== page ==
Some companies also include a long term incentive plan for their key employees. These employee incentives mainly involve providing equity or ownership of the company.
Benefits are an integral part of the overall employee rewards and recognition program. Benefits are not necessarily monetary. Instead, they are the added features that an employer provides to their employees at work. Examples of employee benefits include insurance, wellness programs, gym memberships, free food coupons, travel allowance, and so forth.
An employer should be wise and tactful in providing employee benefits. Plus, the benefits should carry real value to prove fruitful for the employees. Your employees notice the kid of benefits that you offer them and compare it with your competitors. Companies that provide too little or too many benefits in comparison to the market, often face difficulty in attracting top talent and retaining their existing employees. This is the main reason why many businesses seek the assistance of professional organisations to give their employees access to a range of benefits.
Recognition and appreciation
Appreciation and recognition hold a significant place in employee rewards and performance appraisal strategy. Without these two aspects, your whole employee rewards program will amount to nothing. Every human craves for appreciation and recognition for the work they do, and your employees are no exception. So, make sure you create a comprehensive appreciation and recognition strategy — one that adds real value to your rewards and recognition efforts.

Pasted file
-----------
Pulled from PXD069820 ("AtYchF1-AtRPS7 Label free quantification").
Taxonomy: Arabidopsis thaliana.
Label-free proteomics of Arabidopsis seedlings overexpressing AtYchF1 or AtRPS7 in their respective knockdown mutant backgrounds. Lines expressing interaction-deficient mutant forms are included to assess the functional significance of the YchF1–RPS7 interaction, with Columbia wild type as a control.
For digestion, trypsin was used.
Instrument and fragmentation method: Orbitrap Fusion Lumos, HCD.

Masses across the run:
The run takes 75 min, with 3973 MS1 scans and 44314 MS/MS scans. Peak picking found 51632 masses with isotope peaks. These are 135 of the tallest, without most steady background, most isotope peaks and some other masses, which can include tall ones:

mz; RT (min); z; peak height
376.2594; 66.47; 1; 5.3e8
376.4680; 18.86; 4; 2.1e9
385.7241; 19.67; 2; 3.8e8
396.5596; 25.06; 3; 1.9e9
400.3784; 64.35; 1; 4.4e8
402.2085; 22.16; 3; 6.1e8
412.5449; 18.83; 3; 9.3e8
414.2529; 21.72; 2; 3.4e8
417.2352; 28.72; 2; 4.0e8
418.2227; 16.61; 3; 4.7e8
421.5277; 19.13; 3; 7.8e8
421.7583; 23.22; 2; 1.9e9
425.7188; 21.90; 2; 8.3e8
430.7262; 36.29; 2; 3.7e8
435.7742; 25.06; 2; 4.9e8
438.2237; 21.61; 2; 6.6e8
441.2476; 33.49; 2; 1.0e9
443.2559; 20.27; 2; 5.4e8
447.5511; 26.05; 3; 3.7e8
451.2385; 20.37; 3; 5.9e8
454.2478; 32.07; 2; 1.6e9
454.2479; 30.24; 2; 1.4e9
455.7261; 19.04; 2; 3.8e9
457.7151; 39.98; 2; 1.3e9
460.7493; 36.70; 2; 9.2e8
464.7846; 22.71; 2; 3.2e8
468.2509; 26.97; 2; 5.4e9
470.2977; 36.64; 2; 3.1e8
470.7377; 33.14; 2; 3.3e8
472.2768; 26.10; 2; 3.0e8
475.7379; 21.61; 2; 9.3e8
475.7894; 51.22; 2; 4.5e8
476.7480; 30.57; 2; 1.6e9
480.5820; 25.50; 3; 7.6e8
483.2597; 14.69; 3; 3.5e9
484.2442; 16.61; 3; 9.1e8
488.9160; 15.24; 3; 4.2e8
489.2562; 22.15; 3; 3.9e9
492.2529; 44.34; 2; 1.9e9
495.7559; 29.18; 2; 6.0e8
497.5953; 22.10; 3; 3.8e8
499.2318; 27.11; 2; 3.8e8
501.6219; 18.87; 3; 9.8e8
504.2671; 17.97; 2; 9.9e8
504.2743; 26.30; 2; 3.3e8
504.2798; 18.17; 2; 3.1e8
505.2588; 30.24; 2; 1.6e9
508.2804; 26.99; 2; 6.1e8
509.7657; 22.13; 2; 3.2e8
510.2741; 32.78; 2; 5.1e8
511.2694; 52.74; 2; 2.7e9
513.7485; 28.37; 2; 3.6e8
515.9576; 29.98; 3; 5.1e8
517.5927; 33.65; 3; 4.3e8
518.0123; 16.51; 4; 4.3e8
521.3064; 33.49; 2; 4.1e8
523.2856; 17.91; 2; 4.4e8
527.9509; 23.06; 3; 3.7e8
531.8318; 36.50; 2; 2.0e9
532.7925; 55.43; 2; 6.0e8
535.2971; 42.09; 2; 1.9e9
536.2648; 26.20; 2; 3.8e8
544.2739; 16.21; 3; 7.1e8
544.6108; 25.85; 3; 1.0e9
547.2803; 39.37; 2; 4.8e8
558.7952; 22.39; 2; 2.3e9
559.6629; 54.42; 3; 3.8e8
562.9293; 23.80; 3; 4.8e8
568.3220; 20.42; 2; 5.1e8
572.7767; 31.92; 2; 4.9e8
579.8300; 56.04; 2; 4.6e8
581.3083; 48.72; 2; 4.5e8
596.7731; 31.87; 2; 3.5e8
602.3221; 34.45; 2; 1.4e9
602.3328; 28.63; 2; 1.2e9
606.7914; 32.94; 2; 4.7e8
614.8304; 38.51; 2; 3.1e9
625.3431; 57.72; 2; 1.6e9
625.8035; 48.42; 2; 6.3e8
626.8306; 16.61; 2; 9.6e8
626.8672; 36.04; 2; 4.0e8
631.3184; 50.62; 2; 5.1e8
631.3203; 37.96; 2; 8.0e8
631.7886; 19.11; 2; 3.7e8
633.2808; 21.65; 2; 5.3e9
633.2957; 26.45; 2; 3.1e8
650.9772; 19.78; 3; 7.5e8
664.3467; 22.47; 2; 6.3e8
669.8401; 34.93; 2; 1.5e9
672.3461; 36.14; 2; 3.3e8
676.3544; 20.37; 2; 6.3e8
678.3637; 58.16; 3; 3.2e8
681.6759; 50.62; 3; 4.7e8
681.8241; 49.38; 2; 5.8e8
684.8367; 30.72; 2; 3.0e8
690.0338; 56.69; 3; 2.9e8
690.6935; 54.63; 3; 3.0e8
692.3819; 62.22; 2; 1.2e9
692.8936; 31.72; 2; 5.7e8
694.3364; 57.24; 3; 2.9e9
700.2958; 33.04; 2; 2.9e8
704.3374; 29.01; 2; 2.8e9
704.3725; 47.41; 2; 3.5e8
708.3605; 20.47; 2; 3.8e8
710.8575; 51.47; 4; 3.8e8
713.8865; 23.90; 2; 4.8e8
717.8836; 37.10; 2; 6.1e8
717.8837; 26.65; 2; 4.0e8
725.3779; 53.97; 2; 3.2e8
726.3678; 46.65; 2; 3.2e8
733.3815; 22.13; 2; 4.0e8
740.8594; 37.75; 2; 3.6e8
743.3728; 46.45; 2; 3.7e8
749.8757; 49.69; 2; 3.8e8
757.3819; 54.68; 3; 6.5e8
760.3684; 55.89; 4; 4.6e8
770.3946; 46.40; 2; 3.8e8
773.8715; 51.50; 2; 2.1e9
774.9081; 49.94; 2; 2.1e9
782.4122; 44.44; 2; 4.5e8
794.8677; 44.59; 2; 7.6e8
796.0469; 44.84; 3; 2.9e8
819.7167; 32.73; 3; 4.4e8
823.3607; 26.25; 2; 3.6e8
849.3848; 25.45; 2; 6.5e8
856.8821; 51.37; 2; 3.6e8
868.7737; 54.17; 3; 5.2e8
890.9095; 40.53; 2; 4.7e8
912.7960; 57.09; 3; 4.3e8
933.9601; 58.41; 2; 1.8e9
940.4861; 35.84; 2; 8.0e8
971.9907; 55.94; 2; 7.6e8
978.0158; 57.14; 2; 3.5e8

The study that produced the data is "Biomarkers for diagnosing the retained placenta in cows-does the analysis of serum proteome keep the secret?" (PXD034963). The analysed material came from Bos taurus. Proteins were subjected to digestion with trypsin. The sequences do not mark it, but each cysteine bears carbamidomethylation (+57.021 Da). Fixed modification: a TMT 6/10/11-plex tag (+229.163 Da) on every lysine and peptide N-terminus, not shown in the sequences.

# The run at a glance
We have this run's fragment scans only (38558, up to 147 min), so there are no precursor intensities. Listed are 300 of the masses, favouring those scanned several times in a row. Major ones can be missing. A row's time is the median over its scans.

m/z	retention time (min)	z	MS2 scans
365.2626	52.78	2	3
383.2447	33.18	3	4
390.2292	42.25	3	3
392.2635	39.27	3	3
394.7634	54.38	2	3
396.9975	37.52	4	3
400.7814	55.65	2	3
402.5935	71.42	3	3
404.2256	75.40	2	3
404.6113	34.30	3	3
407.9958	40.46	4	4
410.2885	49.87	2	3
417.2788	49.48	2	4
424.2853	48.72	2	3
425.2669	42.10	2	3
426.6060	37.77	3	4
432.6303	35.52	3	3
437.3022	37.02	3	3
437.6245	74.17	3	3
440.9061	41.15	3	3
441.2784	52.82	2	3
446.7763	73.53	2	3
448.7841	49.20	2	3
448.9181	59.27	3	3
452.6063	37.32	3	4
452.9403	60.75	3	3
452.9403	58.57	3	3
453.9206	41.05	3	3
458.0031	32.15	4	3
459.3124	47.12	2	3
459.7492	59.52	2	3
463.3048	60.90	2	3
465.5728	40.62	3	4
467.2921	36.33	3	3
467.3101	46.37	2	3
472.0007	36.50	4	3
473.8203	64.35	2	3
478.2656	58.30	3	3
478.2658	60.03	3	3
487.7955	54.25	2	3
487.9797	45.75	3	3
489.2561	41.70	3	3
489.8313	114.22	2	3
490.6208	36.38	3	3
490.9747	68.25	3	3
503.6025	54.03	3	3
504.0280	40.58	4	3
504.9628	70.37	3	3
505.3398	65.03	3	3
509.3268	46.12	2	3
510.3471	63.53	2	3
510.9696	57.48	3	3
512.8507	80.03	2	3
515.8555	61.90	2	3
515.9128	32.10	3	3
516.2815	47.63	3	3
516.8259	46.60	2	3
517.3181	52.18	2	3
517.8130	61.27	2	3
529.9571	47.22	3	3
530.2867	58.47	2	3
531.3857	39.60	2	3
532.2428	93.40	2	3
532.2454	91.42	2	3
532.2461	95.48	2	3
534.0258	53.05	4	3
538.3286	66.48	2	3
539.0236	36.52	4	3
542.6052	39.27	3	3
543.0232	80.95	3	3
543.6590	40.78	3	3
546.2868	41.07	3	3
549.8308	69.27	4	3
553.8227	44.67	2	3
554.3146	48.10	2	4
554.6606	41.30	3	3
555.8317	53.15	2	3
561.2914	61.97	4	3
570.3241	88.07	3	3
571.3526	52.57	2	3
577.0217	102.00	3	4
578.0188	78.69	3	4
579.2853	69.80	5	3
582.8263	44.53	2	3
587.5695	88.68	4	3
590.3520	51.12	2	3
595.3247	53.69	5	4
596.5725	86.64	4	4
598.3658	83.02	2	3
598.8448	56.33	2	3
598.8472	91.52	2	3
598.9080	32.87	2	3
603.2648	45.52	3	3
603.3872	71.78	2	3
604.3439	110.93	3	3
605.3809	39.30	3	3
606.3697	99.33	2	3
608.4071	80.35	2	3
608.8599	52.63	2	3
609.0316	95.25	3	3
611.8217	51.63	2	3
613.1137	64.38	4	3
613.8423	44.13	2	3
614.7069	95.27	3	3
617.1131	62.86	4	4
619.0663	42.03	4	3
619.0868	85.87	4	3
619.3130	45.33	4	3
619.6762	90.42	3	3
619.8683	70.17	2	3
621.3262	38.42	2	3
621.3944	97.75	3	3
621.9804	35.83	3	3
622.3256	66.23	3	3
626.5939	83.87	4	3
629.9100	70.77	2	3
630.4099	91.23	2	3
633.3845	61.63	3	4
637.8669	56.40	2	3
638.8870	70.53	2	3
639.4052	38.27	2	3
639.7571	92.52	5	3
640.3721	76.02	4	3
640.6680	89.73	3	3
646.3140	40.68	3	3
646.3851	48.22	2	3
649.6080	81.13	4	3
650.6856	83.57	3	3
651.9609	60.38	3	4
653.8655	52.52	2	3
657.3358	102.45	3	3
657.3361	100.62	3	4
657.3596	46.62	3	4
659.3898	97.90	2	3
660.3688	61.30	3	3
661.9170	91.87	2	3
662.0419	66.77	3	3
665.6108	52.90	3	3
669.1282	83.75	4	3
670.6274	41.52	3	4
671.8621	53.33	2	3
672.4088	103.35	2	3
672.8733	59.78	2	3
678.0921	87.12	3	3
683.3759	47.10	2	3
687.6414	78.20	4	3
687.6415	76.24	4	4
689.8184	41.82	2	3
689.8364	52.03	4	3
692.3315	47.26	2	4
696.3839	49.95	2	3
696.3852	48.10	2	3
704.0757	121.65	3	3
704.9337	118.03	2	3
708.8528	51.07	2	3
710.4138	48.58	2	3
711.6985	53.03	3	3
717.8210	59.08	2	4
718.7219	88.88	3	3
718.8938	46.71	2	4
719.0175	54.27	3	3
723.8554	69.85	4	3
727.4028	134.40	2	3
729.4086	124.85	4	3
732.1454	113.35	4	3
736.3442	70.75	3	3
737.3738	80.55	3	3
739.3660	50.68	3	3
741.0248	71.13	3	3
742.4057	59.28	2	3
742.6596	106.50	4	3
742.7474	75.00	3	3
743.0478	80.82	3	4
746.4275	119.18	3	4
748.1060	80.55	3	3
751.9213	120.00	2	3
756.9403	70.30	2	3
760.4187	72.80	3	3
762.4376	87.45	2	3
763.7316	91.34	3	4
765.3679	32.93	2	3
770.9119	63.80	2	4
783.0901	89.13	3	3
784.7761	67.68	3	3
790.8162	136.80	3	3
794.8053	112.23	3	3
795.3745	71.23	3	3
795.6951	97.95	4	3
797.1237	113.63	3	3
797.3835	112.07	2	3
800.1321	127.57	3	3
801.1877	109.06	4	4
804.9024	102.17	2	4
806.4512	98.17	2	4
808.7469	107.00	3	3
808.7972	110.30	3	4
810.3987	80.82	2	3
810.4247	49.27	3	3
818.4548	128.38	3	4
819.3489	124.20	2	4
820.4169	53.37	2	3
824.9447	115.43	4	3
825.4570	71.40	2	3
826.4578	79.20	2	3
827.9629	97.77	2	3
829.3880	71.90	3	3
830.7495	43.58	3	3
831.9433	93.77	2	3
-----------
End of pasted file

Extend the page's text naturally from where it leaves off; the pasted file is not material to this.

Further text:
Appreciation and recognition are the secret ingredients of the winning formula for business growth. After all, why will an employee care to put in extra effort at work if they are not appreciated and recognised for it? These two components drive your employees to improve their efficiency and productivity.
Despite its visible advantages, many employers rarely give it the importance it deserves. This is extraordinary because, if you think it over, employee appreciation and recognition are lower on cost and provide higher returns. For instance, it doesn’t cost much for a manager to walk up to the employee’s desk and personally appreciate them for the good work they do. Rather, this act brings in exclusivity, which adds more value to the gesture. Plus, employees are always eager to know how they fare with their work and what they can do to improve further.
The art of recognition
True employee recognition is when an employer acknowledges and highlights the specific achievements and accomplishments of your employees in front of their peers. An employer should make it a point to recognise ethical actions taken at work, exemplary attitude and ethical behaviour while doing the work.
Awards such as ‘the best employee award’ is the most motivating kind of employee recognition that you can provide to your employees.
The art of appreciation
Appreciation is all about showing your heartfelt gratitude to your employees for their good actions. The employer should show employee appreciation by acknowledging their exemplary performance and diligent efforts.
Appreciation is an excellent way to highlight good employee behaviour, which you wish to promote among your other employees. Employee appreciation can be extended through simple words of encouragement by meeting the employees personally or even a personal email appreciating their efforts at work.
Every business wants to improve and sustain the high-performance levels of its employees, but fail to focus on the key aspects that will automatically ensure higher efficiency and productivity among the employees. The secret is the more you look after your employees, the more they will look after your company.